- Steve Sider
- I have been an elementary and secondary school teacher and administrator. Currently, I am a faculty member in the Faculty of Education at Wilfrid Laurier University, Waterloo, Ontario, Canada. My M.Ed. and Ph.D. had a focus on the educational and linguistic experiences of children who moved from other countries to Canada.
Friday, March 30, 2012
Professional learning communities in Haiti (Pt 1 #4)
4. Provide professional learning opportunities such as regional events and a national gathering of school principals
Approximately 15% of schools in Haiti are public (government) schools. The remaining 85% of schools are a wide variety of Catholic, Protestant, and other private schools. A system of professional learning communities would provide an opportunity for networking and shared professional learning around a common goal: improved student learning. Although there is a strong sense of "silo-ism" (i.e. not wanting to collaborate or cooperate with other schools/school systems - sometimes based on suspicion of the intentions of others or in an attitude of "what's in it for me?") in Haiti, my experience has shown that there is a move among new, emerging, school leaders to break this down. A national principals' organization, in partnership with universities and the Ministry of Education, could serve as the catalyst for breaking down these barriers. The organization could also lead the effort for developing regional professional learning events and even a national convention for school leaders. On-line professional learning communities could be developed in tandem with these face-to-face events and would serve as a networking hub to support and extend professional learning on a 24/7 type of basis.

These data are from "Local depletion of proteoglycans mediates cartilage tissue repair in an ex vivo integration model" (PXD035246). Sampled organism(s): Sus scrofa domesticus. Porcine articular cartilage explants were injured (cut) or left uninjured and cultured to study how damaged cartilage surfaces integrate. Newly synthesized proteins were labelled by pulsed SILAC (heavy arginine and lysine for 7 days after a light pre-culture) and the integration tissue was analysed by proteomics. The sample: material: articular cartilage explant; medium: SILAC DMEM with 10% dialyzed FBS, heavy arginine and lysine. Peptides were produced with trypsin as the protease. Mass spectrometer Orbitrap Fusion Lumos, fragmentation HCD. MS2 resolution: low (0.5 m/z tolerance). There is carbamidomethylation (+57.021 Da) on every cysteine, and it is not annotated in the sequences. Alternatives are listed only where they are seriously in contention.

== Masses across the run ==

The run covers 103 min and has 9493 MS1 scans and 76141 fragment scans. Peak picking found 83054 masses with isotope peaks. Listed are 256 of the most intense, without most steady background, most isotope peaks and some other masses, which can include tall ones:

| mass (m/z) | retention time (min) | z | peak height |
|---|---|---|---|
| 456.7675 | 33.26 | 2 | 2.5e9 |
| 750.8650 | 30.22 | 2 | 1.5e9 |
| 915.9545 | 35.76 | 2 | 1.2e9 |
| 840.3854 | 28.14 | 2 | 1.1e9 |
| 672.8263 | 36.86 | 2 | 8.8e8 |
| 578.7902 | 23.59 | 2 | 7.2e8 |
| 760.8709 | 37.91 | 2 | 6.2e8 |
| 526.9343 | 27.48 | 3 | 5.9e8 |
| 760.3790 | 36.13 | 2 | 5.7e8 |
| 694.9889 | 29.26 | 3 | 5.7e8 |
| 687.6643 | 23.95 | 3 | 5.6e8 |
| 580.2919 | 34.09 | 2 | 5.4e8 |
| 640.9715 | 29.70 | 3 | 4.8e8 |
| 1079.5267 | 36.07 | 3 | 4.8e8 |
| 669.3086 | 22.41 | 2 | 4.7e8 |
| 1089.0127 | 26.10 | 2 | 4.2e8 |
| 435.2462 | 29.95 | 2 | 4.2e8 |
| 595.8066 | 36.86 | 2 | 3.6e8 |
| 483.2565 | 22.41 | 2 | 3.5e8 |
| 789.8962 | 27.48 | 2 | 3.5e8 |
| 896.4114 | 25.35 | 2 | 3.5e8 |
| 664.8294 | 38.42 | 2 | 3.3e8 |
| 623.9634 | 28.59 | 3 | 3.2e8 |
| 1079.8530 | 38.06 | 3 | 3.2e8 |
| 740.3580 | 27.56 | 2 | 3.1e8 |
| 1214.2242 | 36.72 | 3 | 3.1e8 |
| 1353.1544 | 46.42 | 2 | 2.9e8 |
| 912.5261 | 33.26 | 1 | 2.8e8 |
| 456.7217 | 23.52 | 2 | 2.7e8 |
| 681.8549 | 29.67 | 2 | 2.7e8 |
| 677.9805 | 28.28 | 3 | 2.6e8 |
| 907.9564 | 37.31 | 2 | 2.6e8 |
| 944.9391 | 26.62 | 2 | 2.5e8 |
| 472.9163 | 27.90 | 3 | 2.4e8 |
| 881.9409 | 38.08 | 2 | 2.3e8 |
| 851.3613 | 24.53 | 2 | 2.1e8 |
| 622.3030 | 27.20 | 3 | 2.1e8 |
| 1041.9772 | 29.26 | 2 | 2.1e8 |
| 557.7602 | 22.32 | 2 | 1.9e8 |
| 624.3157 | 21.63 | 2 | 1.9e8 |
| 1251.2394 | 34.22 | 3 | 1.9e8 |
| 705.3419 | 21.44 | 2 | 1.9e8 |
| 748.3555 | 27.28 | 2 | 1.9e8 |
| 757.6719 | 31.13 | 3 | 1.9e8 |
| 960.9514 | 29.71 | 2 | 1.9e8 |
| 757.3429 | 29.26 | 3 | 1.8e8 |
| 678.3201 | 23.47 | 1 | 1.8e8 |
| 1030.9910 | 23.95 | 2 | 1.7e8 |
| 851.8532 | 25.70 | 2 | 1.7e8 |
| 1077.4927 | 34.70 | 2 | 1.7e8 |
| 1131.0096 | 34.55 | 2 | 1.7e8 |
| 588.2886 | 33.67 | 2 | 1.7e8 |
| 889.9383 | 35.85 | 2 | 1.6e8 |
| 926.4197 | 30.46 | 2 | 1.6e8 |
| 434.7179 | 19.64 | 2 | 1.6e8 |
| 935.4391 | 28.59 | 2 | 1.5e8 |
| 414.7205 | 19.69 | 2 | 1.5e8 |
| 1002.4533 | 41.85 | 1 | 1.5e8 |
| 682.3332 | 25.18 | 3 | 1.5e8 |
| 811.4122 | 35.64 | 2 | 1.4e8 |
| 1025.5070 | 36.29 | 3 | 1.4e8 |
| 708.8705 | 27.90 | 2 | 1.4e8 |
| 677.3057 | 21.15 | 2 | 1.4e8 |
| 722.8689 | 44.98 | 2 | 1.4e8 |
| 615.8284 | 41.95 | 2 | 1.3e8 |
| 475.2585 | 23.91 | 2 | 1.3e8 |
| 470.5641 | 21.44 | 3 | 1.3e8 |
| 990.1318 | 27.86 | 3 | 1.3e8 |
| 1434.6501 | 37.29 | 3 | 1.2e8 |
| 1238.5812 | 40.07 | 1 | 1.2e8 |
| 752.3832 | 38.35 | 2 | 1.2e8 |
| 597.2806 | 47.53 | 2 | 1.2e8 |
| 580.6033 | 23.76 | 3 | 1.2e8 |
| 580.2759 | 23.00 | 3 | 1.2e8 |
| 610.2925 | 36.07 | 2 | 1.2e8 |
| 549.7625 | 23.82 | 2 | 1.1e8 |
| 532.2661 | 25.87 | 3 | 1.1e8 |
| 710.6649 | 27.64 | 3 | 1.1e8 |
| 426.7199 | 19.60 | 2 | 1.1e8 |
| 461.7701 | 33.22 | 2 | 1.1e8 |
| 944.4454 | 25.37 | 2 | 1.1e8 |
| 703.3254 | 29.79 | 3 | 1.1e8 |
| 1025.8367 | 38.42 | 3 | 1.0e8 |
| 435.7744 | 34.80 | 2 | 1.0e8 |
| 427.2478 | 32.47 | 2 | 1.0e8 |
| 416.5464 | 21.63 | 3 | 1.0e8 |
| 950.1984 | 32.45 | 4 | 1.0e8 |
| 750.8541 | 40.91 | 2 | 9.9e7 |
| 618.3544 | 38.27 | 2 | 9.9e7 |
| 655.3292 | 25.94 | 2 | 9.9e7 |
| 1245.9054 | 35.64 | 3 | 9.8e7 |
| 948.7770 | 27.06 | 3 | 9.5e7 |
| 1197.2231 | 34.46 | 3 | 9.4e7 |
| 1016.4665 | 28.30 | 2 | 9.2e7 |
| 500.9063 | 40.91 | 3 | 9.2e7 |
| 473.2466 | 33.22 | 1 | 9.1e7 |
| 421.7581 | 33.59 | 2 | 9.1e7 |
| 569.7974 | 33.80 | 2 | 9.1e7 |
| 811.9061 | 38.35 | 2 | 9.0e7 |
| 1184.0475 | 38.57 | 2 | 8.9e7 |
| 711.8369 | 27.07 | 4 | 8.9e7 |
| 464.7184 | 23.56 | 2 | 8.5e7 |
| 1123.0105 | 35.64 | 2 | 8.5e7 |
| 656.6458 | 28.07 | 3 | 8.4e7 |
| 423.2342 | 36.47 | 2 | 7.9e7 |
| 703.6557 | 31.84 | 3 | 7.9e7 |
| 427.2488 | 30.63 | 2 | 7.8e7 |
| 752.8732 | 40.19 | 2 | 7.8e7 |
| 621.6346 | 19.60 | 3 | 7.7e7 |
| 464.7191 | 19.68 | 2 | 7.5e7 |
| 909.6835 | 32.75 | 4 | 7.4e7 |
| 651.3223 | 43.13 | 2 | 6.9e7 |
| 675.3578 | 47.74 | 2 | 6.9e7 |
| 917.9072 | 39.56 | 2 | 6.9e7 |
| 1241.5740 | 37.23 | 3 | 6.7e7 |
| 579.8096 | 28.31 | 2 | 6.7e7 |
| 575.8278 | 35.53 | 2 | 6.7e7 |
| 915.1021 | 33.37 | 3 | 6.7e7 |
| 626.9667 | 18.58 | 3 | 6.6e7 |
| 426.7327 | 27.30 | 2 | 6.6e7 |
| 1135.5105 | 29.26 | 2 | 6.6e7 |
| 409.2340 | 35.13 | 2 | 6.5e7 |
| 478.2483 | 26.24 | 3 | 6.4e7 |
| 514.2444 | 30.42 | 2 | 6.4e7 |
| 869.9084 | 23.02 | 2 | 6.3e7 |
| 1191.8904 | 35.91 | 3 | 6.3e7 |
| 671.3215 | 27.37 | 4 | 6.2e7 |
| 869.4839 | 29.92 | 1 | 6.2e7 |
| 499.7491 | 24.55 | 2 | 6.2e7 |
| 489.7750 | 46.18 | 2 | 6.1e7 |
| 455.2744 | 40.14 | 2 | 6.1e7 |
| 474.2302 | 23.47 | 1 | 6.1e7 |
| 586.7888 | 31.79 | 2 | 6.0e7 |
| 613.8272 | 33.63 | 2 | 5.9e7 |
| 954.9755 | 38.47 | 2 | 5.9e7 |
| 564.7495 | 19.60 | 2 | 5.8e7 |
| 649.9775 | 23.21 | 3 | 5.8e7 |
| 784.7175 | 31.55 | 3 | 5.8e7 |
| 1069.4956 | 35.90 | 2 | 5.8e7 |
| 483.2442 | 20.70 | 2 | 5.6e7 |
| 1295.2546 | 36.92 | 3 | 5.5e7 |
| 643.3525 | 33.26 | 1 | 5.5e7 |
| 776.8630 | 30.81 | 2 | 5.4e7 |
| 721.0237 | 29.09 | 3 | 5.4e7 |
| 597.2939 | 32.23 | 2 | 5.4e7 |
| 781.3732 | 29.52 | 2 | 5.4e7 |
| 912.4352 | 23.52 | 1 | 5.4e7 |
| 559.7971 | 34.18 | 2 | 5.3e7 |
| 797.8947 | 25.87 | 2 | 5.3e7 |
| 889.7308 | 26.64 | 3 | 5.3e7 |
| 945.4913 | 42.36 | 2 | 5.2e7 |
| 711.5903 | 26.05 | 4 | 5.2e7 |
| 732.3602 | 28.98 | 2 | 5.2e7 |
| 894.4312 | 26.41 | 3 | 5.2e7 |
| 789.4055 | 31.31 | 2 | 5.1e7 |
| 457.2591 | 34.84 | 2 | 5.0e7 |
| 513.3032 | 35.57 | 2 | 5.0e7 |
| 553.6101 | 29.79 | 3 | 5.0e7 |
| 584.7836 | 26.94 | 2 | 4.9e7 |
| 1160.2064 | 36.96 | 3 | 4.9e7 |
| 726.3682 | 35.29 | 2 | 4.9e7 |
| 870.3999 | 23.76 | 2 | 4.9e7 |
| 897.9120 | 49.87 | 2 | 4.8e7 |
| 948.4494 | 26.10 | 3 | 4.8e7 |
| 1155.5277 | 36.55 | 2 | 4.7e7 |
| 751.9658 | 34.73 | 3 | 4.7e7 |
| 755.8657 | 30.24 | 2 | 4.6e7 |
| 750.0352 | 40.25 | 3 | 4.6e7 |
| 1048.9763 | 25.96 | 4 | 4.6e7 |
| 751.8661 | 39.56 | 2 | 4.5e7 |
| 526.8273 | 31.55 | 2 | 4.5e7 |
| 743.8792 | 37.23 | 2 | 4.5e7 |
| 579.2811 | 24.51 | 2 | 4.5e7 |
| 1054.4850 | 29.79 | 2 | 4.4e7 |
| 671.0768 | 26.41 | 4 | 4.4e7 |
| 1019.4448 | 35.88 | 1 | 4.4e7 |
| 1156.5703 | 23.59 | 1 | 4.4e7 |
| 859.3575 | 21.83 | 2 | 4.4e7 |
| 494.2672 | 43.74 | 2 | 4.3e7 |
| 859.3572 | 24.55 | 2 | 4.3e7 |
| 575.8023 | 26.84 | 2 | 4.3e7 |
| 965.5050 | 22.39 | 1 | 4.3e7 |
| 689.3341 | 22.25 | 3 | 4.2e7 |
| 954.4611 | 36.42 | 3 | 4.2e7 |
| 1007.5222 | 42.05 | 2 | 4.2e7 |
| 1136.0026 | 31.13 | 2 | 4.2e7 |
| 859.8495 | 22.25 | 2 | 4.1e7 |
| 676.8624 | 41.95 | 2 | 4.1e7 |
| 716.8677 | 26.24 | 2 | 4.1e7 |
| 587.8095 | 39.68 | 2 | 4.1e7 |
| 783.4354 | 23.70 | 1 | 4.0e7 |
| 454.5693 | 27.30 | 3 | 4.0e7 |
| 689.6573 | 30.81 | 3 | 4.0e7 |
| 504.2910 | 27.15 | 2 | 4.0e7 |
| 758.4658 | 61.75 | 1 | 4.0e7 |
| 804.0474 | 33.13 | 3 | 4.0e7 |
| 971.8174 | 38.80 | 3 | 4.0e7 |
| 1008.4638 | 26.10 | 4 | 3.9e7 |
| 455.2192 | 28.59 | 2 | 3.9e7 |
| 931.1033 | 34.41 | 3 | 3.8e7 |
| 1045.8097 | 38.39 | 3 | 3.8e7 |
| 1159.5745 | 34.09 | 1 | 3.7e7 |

Regional events would be relatively easy to develop in Haiti. The country is already organized around 10 (geographically-based) departments that would serve as natural professional learning regions. A national event may be more challenging (e.g. costs and time involved with transportation) but utilizing digital technologies could overcome these challenges. For example, a national event could take place in a large city such as Port au Prince or Cap Haitien and web-cast to regional hubs. I am already familiar with a leadership conference which occurs in the United States which is simulcast in Port au Prince. A similar model, with a central conference and regional hubs, could be utilized in Haiti. If the event couldn't be simulcast (live), it could be taped and then distributed to the regional hubs for regional conferences scheduled a few weeks later.